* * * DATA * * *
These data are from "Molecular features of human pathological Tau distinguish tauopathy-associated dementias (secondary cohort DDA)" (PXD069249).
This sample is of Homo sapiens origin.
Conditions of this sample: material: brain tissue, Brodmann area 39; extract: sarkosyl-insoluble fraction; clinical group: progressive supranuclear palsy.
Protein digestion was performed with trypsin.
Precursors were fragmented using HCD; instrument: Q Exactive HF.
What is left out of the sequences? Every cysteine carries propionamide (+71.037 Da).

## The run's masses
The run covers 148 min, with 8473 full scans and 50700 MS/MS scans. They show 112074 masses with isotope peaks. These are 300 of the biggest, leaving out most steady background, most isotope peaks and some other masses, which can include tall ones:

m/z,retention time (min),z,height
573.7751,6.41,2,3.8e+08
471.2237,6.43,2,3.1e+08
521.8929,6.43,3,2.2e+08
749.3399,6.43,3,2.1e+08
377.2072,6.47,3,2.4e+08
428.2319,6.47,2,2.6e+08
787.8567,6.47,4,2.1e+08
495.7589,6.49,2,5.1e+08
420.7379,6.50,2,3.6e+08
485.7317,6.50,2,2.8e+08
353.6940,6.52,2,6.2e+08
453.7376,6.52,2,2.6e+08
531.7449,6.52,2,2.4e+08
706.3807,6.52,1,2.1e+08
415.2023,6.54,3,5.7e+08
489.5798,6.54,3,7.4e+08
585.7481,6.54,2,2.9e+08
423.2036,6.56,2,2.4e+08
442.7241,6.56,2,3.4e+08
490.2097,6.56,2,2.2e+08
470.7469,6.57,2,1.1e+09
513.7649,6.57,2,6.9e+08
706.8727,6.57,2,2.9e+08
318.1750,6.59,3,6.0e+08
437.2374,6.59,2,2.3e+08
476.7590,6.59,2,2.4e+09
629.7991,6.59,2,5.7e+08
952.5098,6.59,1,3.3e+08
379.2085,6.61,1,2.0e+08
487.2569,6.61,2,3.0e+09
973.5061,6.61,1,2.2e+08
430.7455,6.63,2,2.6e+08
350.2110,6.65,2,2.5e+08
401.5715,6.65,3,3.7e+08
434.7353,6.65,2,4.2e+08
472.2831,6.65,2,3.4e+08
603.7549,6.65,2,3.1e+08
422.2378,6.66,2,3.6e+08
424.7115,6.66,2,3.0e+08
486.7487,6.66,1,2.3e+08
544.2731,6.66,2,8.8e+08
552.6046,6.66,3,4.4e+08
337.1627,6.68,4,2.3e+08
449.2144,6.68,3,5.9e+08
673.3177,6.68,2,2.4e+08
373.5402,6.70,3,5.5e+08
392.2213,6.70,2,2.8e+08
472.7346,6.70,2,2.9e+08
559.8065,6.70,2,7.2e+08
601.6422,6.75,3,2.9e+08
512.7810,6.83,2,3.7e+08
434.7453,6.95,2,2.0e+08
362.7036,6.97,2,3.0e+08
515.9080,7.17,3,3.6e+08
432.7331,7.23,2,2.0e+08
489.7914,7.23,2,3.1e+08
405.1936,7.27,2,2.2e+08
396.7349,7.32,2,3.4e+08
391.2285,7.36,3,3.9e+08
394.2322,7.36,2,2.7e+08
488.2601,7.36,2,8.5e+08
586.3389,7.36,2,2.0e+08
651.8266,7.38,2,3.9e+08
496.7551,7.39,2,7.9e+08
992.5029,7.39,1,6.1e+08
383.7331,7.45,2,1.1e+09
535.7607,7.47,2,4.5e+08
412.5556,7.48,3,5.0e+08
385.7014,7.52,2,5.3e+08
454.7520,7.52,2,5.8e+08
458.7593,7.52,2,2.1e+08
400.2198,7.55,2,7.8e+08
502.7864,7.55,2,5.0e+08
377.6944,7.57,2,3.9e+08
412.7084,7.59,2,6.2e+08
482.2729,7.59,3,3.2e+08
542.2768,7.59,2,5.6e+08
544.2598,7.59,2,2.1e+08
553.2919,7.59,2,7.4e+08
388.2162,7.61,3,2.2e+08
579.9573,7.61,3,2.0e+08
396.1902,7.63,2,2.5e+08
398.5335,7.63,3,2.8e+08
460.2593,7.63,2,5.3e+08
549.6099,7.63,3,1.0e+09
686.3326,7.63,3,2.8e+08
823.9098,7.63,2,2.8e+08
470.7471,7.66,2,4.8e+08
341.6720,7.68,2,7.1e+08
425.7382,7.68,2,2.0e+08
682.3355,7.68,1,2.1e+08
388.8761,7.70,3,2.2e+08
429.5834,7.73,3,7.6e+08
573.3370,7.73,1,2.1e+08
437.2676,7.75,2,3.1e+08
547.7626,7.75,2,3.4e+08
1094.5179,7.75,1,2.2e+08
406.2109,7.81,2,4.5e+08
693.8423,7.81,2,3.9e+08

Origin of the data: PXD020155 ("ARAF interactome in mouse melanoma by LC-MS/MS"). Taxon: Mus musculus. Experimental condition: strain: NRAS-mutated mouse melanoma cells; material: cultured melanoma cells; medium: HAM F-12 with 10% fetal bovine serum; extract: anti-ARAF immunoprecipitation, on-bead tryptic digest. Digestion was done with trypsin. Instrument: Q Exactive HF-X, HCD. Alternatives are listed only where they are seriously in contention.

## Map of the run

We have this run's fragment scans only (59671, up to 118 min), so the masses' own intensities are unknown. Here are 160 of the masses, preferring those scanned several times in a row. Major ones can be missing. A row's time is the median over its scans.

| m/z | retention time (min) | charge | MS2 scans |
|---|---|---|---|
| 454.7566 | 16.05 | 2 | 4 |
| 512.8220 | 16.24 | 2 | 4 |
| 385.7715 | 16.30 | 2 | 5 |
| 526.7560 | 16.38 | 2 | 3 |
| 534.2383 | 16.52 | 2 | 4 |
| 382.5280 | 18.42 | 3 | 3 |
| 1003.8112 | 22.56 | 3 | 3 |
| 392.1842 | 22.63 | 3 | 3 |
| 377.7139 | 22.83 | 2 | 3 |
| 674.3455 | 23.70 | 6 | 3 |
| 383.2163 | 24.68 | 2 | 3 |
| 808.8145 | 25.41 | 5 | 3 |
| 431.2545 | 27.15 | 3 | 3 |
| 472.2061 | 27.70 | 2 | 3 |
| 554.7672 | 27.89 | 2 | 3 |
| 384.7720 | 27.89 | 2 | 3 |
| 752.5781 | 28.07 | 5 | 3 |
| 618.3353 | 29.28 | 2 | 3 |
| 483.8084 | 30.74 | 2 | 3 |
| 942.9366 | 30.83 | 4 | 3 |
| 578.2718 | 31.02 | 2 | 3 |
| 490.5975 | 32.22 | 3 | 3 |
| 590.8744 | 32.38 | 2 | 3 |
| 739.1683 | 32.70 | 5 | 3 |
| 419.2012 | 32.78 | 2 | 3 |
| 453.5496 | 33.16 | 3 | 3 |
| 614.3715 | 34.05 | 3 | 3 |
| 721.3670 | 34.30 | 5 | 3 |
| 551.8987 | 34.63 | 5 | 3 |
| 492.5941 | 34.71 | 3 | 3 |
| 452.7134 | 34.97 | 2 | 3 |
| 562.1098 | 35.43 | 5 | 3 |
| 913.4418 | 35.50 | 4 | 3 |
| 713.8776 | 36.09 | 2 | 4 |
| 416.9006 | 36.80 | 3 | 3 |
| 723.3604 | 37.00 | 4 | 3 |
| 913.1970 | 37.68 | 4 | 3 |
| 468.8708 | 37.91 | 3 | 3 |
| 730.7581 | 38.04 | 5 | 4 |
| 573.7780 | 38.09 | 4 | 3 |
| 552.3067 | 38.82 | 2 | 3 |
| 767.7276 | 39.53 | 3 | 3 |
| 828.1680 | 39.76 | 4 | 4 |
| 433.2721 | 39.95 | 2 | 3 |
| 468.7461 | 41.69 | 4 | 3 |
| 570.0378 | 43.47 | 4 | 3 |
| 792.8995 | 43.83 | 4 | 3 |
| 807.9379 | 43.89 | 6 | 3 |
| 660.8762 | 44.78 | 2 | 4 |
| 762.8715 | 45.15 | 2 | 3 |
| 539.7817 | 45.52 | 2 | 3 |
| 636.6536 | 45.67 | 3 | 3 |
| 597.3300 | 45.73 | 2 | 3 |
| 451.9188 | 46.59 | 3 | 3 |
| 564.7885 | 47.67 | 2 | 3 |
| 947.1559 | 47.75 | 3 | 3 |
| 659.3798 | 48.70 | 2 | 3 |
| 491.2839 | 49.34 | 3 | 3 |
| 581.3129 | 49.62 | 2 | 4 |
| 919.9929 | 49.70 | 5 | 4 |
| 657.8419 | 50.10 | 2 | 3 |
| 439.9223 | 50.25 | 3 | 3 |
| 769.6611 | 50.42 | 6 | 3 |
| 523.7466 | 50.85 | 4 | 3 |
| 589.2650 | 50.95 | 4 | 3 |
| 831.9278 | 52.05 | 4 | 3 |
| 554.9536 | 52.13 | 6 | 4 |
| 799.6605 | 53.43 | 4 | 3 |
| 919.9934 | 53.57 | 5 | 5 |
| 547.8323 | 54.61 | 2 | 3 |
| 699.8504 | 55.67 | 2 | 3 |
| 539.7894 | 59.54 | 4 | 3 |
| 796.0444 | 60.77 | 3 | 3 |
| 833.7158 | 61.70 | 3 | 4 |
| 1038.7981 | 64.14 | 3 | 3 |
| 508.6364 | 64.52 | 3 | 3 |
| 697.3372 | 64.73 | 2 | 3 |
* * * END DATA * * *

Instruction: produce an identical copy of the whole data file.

These data are from "Molecular features of human pathological Tau distinguish tauopathy-associated dementias (secondary cohort DDA)" (PXD069249).
This sample is of Homo sapiens origin.
Conditions of this sample: material: brain tissue, Brodmann area 39; extract: sarkosyl-insoluble fraction; clinical group: progressive supranuclear palsy.
Protein digestion was performed with trypsin.
Precursors were fragmented using HCD; instrument: Q Exactive HF.
What is left out of the sequences? Every cysteine carries propionamide (+71.037 Da).

## The run's masses
The run covers 148 min, with 8473 full scans and 50700 MS/MS scans. They show 112074 masses with isotope peaks. These are 300 of the biggest, leaving out most steady background, most isotope peaks and some other masses, which can include tall ones:

m/z,retention time (min),z,height
573.7751,6.41,2,3.8e+08
471.2237,6.43,2,3.1e+08
521.8929,6.43,3,2.2e+08
749.3399,6.43,3,2.1e+08
377.2072,6.47,3,2.4e+08
428.2319,6.47,2,2.6e+08
787.8567,6.47,4,2.1e+08
495.7589,6.49,2,5.1e+08
420.7379,6.50,2,3.6e+08
485.7317,6.50,2,2.8e+08
353.6940,6.52,2,6.2e+08
453.7376,6.52,2,2.6e+08
531.7449,6.52,2,2.4e+08
706.3807,6.52,1,2.1e+08
415.2023,6.54,3,5.7e+08
489.5798,6.54,3,7.4e+08
585.7481,6.54,2,2.9e+08
423.2036,6.56,2,2.4e+08
442.7241,6.56,2,3.4e+08
490.2097,6.56,2,2.2e+08
470.7469,6.57,2,1.1e+09
513.7649,6.57,2,6.9e+08
706.8727,6.57,2,2.9e+08
318.1750,6.59,3,6.0e+08
437.2374,6.59,2,2.3e+08
476.7590,6.59,2,2.4e+09
629.7991,6.59,2,5.7e+08
952.5098,6.59,1,3.3e+08
379.2085,6.61,1,2.0e+08
487.2569,6.61,2,3.0e+09
973.5061,6.61,1,2.2e+08
430.7455,6.63,2,2.6e+08
350.2110,6.65,2,2.5e+08
401.5715,6.65,3,3.7e+08
434.7353,6.65,2,4.2e+08
472.2831,6.65,2,3.4e+08
603.7549,6.65,2,3.1e+08
422.2378,6.66,2,3.6e+08
424.7115,6.66,2,3.0e+08
486.7487,6.66,1,2.3e+08
544.2731,6.66,2,8.8e+08
552.6046,6.66,3,4.4e+08
337.1627,6.68,4,2.3e+08
449.2144,6.68,3,5.9e+08
673.3177,6.68,2,2.4e+08
373.5402,6.70,3,5.5e+08
392.2213,6.70,2,2.8e+08
472.7346,6.70,2,2.9e+08
559.8065,6.70,2,7.2e+08
601.6422,6.75,3,2.9e+08
512.7810,6.83,2,3.7e+08
434.7453,6.95,2,2.0e+08
362.7036,6.97,2,3.0e+08
515.9080,7.17,3,3.6e+08
432.7331,7.23,2,2.0e+08
489.7914,7.23,2,3.1e+08
405.1936,7.27,2,2.2e+08
396.7349,7.32,2,3.4e+08
391.2285,7.36,3,3.9e+08
394.2322,7.36,2,2.7e+08
488.2601,7.36,2,8.5e+08
586.3389,7.36,2,2.0e+08
651.8266,7.38,2,3.9e+08
496.7551,7.39,2,7.9e+08
992.5029,7.39,1,6.1e+08
383.7331,7.45,2,1.1e+09
535.7607,7.47,2,4.5e+08
412.5556,7.48,3,5.0e+08
385.7014,7.52,2,5.3e+08
454.7520,7.52,2,5.8e+08
458.7593,7.52,2,2.1e+08
400.2198,7.55,2,7.8e+08
502.7864,7.55,2,5.0e+08
377.6944,7.57,2,3.9e+08
412.7084,7.59,2,6.2e+08
482.2729,7.59,3,3.2e+08
542.2768,7.59,2,5.6e+08
544.2598,7.59,2,2.1e+08
553.2919,7.59,2,7.4e+08
388.2162,7.61,3,2.2e+08
579.9573,7.61,3,2.0e+08
396.1902,7.63,2,2.5e+08
398.5335,7.63,3,2.8e+08
460.2593,7.63,2,5.3e+08
549.6099,7.63,3,1.0e+09
686.3326,7.63,3,2.8e+08
823.9098,7.63,2,2.8e+08
470.7471,7.66,2,4.8e+08
341.6720,7.68,2,7.1e+08
425.7382,7.68,2,2.0e+08
682.3355,7.68,1,2.1e+08
388.8761,7.70,3,2.2e+08
429.5834,7.73,3,7.6e+08
573.3370,7.73,1,2.1e+08
437.2676,7.75,2,3.1e+08
547.7626,7.75,2,3.4e+08
1094.5179,7.75,1,2.2e+08
406.2109,7.81,2,4.5e+08
693.8423,7.81,2,3.9e+08

Origin of the data: PXD020155 ("ARAF interactome in mouse melanoma by LC-MS/MS"). Taxon: Mus musculus. Experimental condition: strain: NRAS-mutated mouse melanoma cells; material: cultured melanoma cells; medium: HAM F-12 with 10% fetal bovine serum; extract: anti-ARAF immunoprecipitation, on-bead tryptic digest. Digestion was done with trypsin. Instrument: Q Exactive HF-X, HCD. Alternatives are listed only where they are seriously in contention.

## Map of the run

We have this run's fragment scans only (59671, up to 118 min), so the masses' own intensities are unknown. Here are 160 of the masses, preferring those scanned several times in a row. Major ones can be missing. A row's time is the median over its scans.

| m/z | retention time (min) | charge | MS2 scans |
|---|---|---|---|
| 454.7566 | 16.05 | 2 | 4 |
| 512.8220 | 16.24 | 2 | 4 |
| 385.7715 | 16.30 | 2 | 5 |
| 526.7560 | 16.38 | 2 | 3 |
| 534.2383 | 16.52 | 2 | 4 |
| 382.5280 | 18.42 | 3 | 3 |
| 1003.8112 | 22.56 | 3 | 3 |
| 392.1842 | 22.63 | 3 | 3 |
| 377.7139 | 22.83 | 2 | 3 |
| 674.3455 | 23.70 | 6 | 3 |
| 383.2163 | 24.68 | 2 | 3 |
| 808.8145 | 25.41 | 5 | 3 |
| 431.2545 | 27.15 | 3 | 3 |
| 472.2061 | 27.70 | 2 | 3 |
| 554.7672 | 27.89 | 2 | 3 |
| 384.7720 | 27.89 | 2 | 3 |
| 752.5781 | 28.07 | 5 | 3 |
| 618.3353 | 29.28 | 2 | 3 |
| 483.8084 | 30.74 | 2 | 3 |
| 942.9366 | 30.83 | 4 | 3 |
| 578.2718 | 31.02 | 2 | 3 |
| 490.5975 | 32.22 | 3 | 3 |
| 590.8744 | 32.38 | 2 | 3 |
| 739.1683 | 32.70 | 5 | 3 |
| 419.2012 | 32.78 | 2 | 3 |
| 453.5496 | 33.16 | 3 | 3 |
| 614.3715 | 34.05 | 3 | 3 |
| 721.3670 | 34.30 | 5 | 3 |
| 551.8987 | 34.63 | 5 | 3 |
| 492.5941 | 34.71 | 3 | 3 |
| 452.7134 | 34.97 | 2 | 3 |
| 562.1098 | 35.43 | 5 | 3 |
| 913.4418 | 35.50 | 4 | 3 |
| 713.8776 | 36.09 | 2 | 4 |
| 416.9006 | 36.80 | 3 | 3 |
| 723.3604 | 37.00 | 4 | 3 |
| 913.1970 | 37.68 | 4 | 3 |
| 468.8708 | 37.91 | 3 | 3 |
| 730.7581 | 38.04 | 5 | 4 |
| 573.7780 | 38.09 | 4 | 3 |
| 552.3067 | 38.82 | 2 | 3 |
| 767.7276 | 39.53 | 3 | 3 |
| 828.1680 | 39.76 | 4 | 4 |
| 433.2721 | 39.95 | 2 | 3 |
| 468.7461 | 41.69 | 4 | 3 |
| 570.0378 | 43.47 | 4 | 3 |
| 792.8995 | 43.83 | 4 | 3 |
| 807.9379 | 43.89 | 6 | 3 |
| 660.8762 | 44.78 | 2 | 4 |
| 762.8715 | 45.15 | 2 | 3 |
| 539.7817 | 45.52 | 2 | 3 |
| 636.6536 | 45.67 | 3 | 3 |
| 597.3300 | 45.73 | 2 | 3 |
| 451.9188 | 46.59 | 3 | 3 |
| 564.7885 | 47.67 | 2 | 3 |
| 947.1559 | 47.75 | 3 | 3 |
| 659.3798 | 48.70 | 2 | 3 |
| 491.2839 | 49.34 | 3 | 3 |
| 581.3129 | 49.62 | 2 | 4 |
| 919.9929 | 49.70 | 5 | 4 |
| 657.8419 | 50.10 | 2 | 3 |
| 439.9223 | 50.25 | 3 | 3 |
| 769.6611 | 50.42 | 6 | 3 |
| 523.7466 | 50.85 | 4 | 3 |
| 589.2650 | 50.95 | 4 | 3 |
| 831.9278 | 52.05 | 4 | 3 |
| 554.9536 | 52.13 | 6 | 4 |
| 799.6605 | 53.43 | 4 | 3 |
| 919.9934 | 53.57 | 5 | 5 |
| 547.8323 | 54.61 | 2 | 3 |
| 699.8504 | 55.67 | 2 | 3 |
| 539.7894 | 59.54 | 4 | 3 |
| 796.0444 | 60.77 | 3 | 3 |
| 833.7158 | 61.70 | 3 | 4 |
| 1038.7981 | 64.14 | 3 | 3 |
| 508.6364 | 64.52 | 3 | 3 |
| 697.3372 | 64.73 | 2 | 3 |